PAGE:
— Adventures of a Despatch Rider • W. H. L. Watson

... and put in practical working the idea of a daily school 'bus, which gathered up the twenty-odd children for ten miles along the winter road and brought them on a huge hay rack to the Cedar Mountain School in the morning, and took them back at night to their homes. But in all these multiplied activities there was a secret dissatisfaction. She felt that ...
— The Preacher of Cedar Mountain - A Tale of the Open Country • Ernest Thompson Seton

... Lauterbrunnen. Then the next evening I should like to spend an hour or two along the borders of Yellowstone Canyon, and the next, watch an eruption or two of Old Faithful geyser. Then, on still another evening, I'd like to ride for two hours on top of a bus in London. I'd like to have these experiences as an antidote for emptiness. It would prepare me far better for to-morrow work than pondering Johnny's defections, or his grades, whether high or low, or marking silly papers with marks that are still sillier. I like Walt Whitman because ...
— Reveries of a Schoolmaster • Francis B. Pearson

... where'er you be, who seek to find Something to pleasure, and instruct your Mind: If, when retir'd from Bus'ness, or from Men, You love the Labour'd Travels of the Pen; Imploy the Minutes of your vacant Time On Cowley, or on Dryden's useful Rhyme: Or whom besides of all the Tribe you chuse, The Tragick, Lyrick, or Heroick Muse: ...
— Discourse on Criticism and of Poetry (1707) - From Poems On Several Occasions (1707) • Samuel Cobb

... my conjecture wasn't far wrong. He explained the details to us all there, and pointed out on the maps as many of the geographical features of the forthcoming "show" as he could, after which he told us that, that very afternoon, we were all to go on a motor-bus, that would come for us, down to the allotted site for the "scrap," to have a look at the ground. This was news, if you like: a thunderbolt in the midst of our rural serenity. At two o'clock the bus arrived, and we, the chosen initiated few, rattled off down the main street of the village ...
— Bullets & Billets • Bruce Bairnsfather

... Redlegs A-sitting on his bus, And I asked him why the devil He dropped half his shells on us. He just smiles and puffs his corn-cob, As peaceful as a Persian, And, "Buddy," says he, "you can't blame me, You ...
— "I was there" - with the Yanks in France. • C. LeRoy Baldridge

... which was devoted exclusively to the purposes of bathing. And it was a large room—large enough to accommodate a dozen guests at once. To be sure, it would require, say, half an hour to make it ready, for it was stored with hay for the horses which drew the 'bus to and from the depot, but if the senor would have patience it could soon be restored to its original purpose. Mr. Carbajal himself would see that there was a river ...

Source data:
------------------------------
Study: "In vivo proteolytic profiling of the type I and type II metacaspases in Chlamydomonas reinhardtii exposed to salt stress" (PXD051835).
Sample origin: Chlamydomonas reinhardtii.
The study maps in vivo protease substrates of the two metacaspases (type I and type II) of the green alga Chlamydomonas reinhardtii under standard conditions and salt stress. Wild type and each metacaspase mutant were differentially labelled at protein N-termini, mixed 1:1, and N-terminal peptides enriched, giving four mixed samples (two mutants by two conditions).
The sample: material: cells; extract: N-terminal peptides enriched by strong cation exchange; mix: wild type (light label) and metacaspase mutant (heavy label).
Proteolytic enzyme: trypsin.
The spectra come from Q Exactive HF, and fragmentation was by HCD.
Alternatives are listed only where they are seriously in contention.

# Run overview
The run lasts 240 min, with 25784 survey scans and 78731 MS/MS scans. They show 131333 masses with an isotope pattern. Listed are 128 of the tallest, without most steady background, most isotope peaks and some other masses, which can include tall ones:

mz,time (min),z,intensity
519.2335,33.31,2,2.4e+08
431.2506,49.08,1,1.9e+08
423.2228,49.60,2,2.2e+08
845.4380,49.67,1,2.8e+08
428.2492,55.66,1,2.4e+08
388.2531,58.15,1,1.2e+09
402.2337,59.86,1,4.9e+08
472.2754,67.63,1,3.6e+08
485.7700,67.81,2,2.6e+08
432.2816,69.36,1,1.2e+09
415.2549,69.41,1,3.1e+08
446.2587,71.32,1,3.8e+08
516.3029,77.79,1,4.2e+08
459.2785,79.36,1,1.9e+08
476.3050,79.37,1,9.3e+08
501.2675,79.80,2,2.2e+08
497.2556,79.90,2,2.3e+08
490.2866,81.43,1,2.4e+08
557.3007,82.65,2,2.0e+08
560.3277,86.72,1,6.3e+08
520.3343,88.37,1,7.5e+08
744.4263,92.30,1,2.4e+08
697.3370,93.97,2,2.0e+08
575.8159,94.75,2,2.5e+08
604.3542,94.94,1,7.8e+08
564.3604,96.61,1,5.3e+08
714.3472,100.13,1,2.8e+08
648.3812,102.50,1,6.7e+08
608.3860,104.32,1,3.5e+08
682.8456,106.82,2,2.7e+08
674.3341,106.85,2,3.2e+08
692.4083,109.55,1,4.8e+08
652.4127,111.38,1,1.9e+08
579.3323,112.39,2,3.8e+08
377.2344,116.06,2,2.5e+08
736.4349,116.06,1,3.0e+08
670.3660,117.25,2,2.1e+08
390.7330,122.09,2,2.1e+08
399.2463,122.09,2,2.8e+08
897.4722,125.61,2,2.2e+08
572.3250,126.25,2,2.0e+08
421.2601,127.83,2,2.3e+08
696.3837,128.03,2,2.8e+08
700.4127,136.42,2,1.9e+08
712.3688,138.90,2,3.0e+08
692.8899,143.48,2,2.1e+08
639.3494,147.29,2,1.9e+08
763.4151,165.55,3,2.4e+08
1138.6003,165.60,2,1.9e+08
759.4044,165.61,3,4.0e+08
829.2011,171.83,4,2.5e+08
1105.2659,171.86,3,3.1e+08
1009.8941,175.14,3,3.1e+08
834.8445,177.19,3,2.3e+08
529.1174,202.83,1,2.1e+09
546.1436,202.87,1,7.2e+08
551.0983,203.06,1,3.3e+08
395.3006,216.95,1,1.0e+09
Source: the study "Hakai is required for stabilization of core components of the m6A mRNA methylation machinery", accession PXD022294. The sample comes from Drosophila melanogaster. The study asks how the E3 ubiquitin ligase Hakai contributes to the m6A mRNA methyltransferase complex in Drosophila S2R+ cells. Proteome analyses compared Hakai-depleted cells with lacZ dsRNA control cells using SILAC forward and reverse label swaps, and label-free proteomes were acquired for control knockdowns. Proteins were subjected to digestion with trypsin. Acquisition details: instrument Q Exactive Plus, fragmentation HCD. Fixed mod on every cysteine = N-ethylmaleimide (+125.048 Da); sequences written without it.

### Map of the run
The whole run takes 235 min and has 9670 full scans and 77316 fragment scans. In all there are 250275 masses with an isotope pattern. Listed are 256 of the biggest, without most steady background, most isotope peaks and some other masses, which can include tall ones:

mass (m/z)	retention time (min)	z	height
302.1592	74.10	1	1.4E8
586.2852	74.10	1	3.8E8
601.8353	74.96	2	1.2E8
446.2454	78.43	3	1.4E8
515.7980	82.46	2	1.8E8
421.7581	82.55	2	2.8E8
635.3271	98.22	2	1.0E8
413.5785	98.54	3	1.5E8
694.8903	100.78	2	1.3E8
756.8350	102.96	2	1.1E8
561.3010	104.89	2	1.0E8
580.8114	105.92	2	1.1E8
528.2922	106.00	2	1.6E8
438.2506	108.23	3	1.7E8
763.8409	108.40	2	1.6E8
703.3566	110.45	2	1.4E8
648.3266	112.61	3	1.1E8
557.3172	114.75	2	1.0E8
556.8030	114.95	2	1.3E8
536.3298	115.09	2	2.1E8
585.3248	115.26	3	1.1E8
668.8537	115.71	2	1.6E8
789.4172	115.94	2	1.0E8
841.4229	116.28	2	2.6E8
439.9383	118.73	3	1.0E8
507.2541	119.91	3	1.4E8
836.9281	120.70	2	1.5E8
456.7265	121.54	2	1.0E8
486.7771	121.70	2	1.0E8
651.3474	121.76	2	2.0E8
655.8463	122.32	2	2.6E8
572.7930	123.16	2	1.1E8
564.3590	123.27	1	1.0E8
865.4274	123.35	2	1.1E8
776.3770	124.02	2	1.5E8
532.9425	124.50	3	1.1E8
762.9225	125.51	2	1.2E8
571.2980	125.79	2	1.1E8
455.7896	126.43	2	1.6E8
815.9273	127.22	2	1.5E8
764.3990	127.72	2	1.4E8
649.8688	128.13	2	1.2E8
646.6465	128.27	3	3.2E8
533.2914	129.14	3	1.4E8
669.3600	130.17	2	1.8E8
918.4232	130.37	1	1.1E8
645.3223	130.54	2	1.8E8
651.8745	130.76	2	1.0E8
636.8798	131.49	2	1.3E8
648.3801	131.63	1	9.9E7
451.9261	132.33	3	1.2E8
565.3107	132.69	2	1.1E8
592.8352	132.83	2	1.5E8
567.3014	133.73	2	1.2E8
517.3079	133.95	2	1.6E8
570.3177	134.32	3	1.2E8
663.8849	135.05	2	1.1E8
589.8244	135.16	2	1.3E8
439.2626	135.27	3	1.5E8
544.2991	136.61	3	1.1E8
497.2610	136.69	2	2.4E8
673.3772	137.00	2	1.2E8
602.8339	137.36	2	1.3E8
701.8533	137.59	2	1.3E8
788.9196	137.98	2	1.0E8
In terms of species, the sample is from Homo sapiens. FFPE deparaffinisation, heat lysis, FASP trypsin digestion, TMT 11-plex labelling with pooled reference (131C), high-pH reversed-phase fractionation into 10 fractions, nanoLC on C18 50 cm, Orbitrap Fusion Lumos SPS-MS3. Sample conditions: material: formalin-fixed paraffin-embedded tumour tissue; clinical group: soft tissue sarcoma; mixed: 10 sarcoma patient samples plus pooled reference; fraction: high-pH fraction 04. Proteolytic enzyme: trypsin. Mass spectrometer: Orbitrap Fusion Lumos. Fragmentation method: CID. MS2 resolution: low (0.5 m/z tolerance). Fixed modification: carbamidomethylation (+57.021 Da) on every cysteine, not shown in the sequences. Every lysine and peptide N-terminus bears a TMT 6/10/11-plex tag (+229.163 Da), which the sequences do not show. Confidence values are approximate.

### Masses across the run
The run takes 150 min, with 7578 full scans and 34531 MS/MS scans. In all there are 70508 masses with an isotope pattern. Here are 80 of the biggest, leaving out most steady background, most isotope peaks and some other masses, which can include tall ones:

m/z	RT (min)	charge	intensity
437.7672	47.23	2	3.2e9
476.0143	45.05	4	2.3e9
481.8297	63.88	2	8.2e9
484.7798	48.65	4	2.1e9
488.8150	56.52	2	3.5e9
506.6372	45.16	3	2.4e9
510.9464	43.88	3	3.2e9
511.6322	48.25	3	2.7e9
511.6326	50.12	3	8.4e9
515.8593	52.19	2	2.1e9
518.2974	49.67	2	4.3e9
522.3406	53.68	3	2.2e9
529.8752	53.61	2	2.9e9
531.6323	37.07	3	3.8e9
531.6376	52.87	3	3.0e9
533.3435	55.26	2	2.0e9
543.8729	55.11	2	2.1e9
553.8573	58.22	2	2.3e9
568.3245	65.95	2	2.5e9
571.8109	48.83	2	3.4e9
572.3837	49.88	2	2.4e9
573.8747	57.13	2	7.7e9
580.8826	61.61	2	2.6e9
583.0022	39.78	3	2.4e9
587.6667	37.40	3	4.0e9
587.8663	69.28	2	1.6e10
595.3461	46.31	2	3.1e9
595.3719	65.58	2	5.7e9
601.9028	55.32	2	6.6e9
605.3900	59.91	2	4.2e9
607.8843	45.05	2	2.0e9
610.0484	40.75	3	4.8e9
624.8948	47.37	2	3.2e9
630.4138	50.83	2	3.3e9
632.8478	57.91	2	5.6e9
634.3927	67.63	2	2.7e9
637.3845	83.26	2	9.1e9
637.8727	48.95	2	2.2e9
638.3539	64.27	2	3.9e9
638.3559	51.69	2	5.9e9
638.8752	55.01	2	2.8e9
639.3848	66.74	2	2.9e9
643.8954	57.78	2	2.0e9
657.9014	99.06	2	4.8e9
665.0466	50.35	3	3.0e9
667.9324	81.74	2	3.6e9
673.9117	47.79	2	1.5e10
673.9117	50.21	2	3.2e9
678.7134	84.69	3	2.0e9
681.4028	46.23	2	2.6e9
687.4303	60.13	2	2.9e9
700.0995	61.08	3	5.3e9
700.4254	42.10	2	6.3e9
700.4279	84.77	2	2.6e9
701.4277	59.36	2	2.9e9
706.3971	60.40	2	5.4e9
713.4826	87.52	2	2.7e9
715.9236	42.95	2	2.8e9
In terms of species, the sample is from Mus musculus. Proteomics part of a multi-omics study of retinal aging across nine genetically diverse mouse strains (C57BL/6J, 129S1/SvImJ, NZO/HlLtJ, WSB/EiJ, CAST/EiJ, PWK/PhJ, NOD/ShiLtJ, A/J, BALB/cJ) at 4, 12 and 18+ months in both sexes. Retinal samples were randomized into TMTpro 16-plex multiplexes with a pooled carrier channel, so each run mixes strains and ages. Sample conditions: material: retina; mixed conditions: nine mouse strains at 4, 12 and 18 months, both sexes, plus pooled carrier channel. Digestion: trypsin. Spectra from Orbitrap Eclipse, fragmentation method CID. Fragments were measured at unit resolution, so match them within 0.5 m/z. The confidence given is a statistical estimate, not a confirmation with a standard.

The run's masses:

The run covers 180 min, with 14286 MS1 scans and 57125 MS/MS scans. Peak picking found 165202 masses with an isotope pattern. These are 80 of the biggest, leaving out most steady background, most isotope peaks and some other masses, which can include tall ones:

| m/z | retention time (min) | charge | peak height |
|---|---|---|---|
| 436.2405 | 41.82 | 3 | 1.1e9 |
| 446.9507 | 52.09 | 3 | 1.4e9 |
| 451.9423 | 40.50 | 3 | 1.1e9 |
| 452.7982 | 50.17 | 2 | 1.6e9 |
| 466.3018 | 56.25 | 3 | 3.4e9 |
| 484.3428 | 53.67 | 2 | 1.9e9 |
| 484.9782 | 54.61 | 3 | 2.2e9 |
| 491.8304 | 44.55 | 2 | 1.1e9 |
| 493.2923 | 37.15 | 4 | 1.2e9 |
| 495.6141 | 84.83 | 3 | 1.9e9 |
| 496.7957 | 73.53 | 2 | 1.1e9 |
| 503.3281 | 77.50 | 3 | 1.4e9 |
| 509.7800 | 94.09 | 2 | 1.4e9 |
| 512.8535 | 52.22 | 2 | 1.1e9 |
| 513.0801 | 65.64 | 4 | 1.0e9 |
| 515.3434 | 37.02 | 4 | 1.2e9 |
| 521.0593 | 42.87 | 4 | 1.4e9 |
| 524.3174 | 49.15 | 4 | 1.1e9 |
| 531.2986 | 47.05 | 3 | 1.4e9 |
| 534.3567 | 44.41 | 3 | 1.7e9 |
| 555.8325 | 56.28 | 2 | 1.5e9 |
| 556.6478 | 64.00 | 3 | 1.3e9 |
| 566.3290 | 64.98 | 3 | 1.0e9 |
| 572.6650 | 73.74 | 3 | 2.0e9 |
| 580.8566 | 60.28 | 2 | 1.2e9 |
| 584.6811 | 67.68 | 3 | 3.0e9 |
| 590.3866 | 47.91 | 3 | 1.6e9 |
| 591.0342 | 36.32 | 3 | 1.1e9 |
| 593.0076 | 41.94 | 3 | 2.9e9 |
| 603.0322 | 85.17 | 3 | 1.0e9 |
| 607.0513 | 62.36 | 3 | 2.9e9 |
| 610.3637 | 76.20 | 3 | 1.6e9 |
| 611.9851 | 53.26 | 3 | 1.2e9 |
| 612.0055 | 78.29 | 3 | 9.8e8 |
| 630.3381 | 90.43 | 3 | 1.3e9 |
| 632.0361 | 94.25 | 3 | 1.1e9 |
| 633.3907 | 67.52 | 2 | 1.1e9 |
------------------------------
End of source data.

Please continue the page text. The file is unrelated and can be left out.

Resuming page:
— Rainbow's End • Rex Beach

... myself,' she said, checking her laugh and speaking hastily and nervously 'I met your little boy and girl in a 'bus and heard them say they had come out to look for a governess. Of course they had not the smallest idea how to set about it, so I took them to a very good registry. I fancied you must have been wanting to have one from what they said, and then, ...
— 'Me and Nobbles' • Amy Le Feuvre

... 'bus-horse, but the next moment he was in pursuit of the stranger. It was but a continuation of his dream. He felt that something was about to happen. He had never ...
— Better Dead • J. M. Barrie

... the three Rover boys separated, Tom walking over to Fifth Avenue, to take an auto bus going uptown, as that would land him close ...
— The Rover Boys in New York • Arthur M. Winfield

... joined the spectators and triumphed in the final pulling up of the omnibus, and the consequent abandonment of the race by the indignant hero of the hansom cab, who protested in mock heroics that he was winning hand over hand, and would have licked the 'bus to fits if Dig hadn't ...
— The Master of the Shell • Talbot Baines Reed

... would she be able to forget those days or to speak of them easily. So she stood by the window trying not to cry, and a little donkey drawing a coster's cart moved out in front of the traffic and was caught by a motor bus. There was only time for the picture—the tiny beast lying there and her owner wringing his hands. Such of the traffic as could get by swerved and went on. London must move, though a thousand willing little beasts ...
— The Amazing Interlude • Mary Roberts Rinehart

... bane a queer 'bus," said Mrs. McNally, puzzled. I think the excellent woman suspected ...
— Parnassus on Wheels • Christopher Morley

... Miss Judy—I don't know whether it do or not. I don't s'pose so for a quarter of a minute. Waterloo is miles from here—that I do know. But it's nothing to us where Waterloo is, miss, it's to Kensington Gardens we're going, and the 'bus has gone on now, so there's no good our worrying ourselves about it. Another will pass us in a minute. There are plenty half empty at this ...
— A Young Mutineer • Mrs. L. T. Meade

... of "Here's the bus," brought us quickly outside again, where we found several new arrivals also waiting for it. I had hoped, from the name, or rather misname, of the conveyance, to gladden my eyes with the sight of something civilized. Alas, for my disappointment! There stood ...
— A Lady's Visit to the Gold Diggings of Australia in 1852-53. • Mrs. Charles (Ellen) Clacey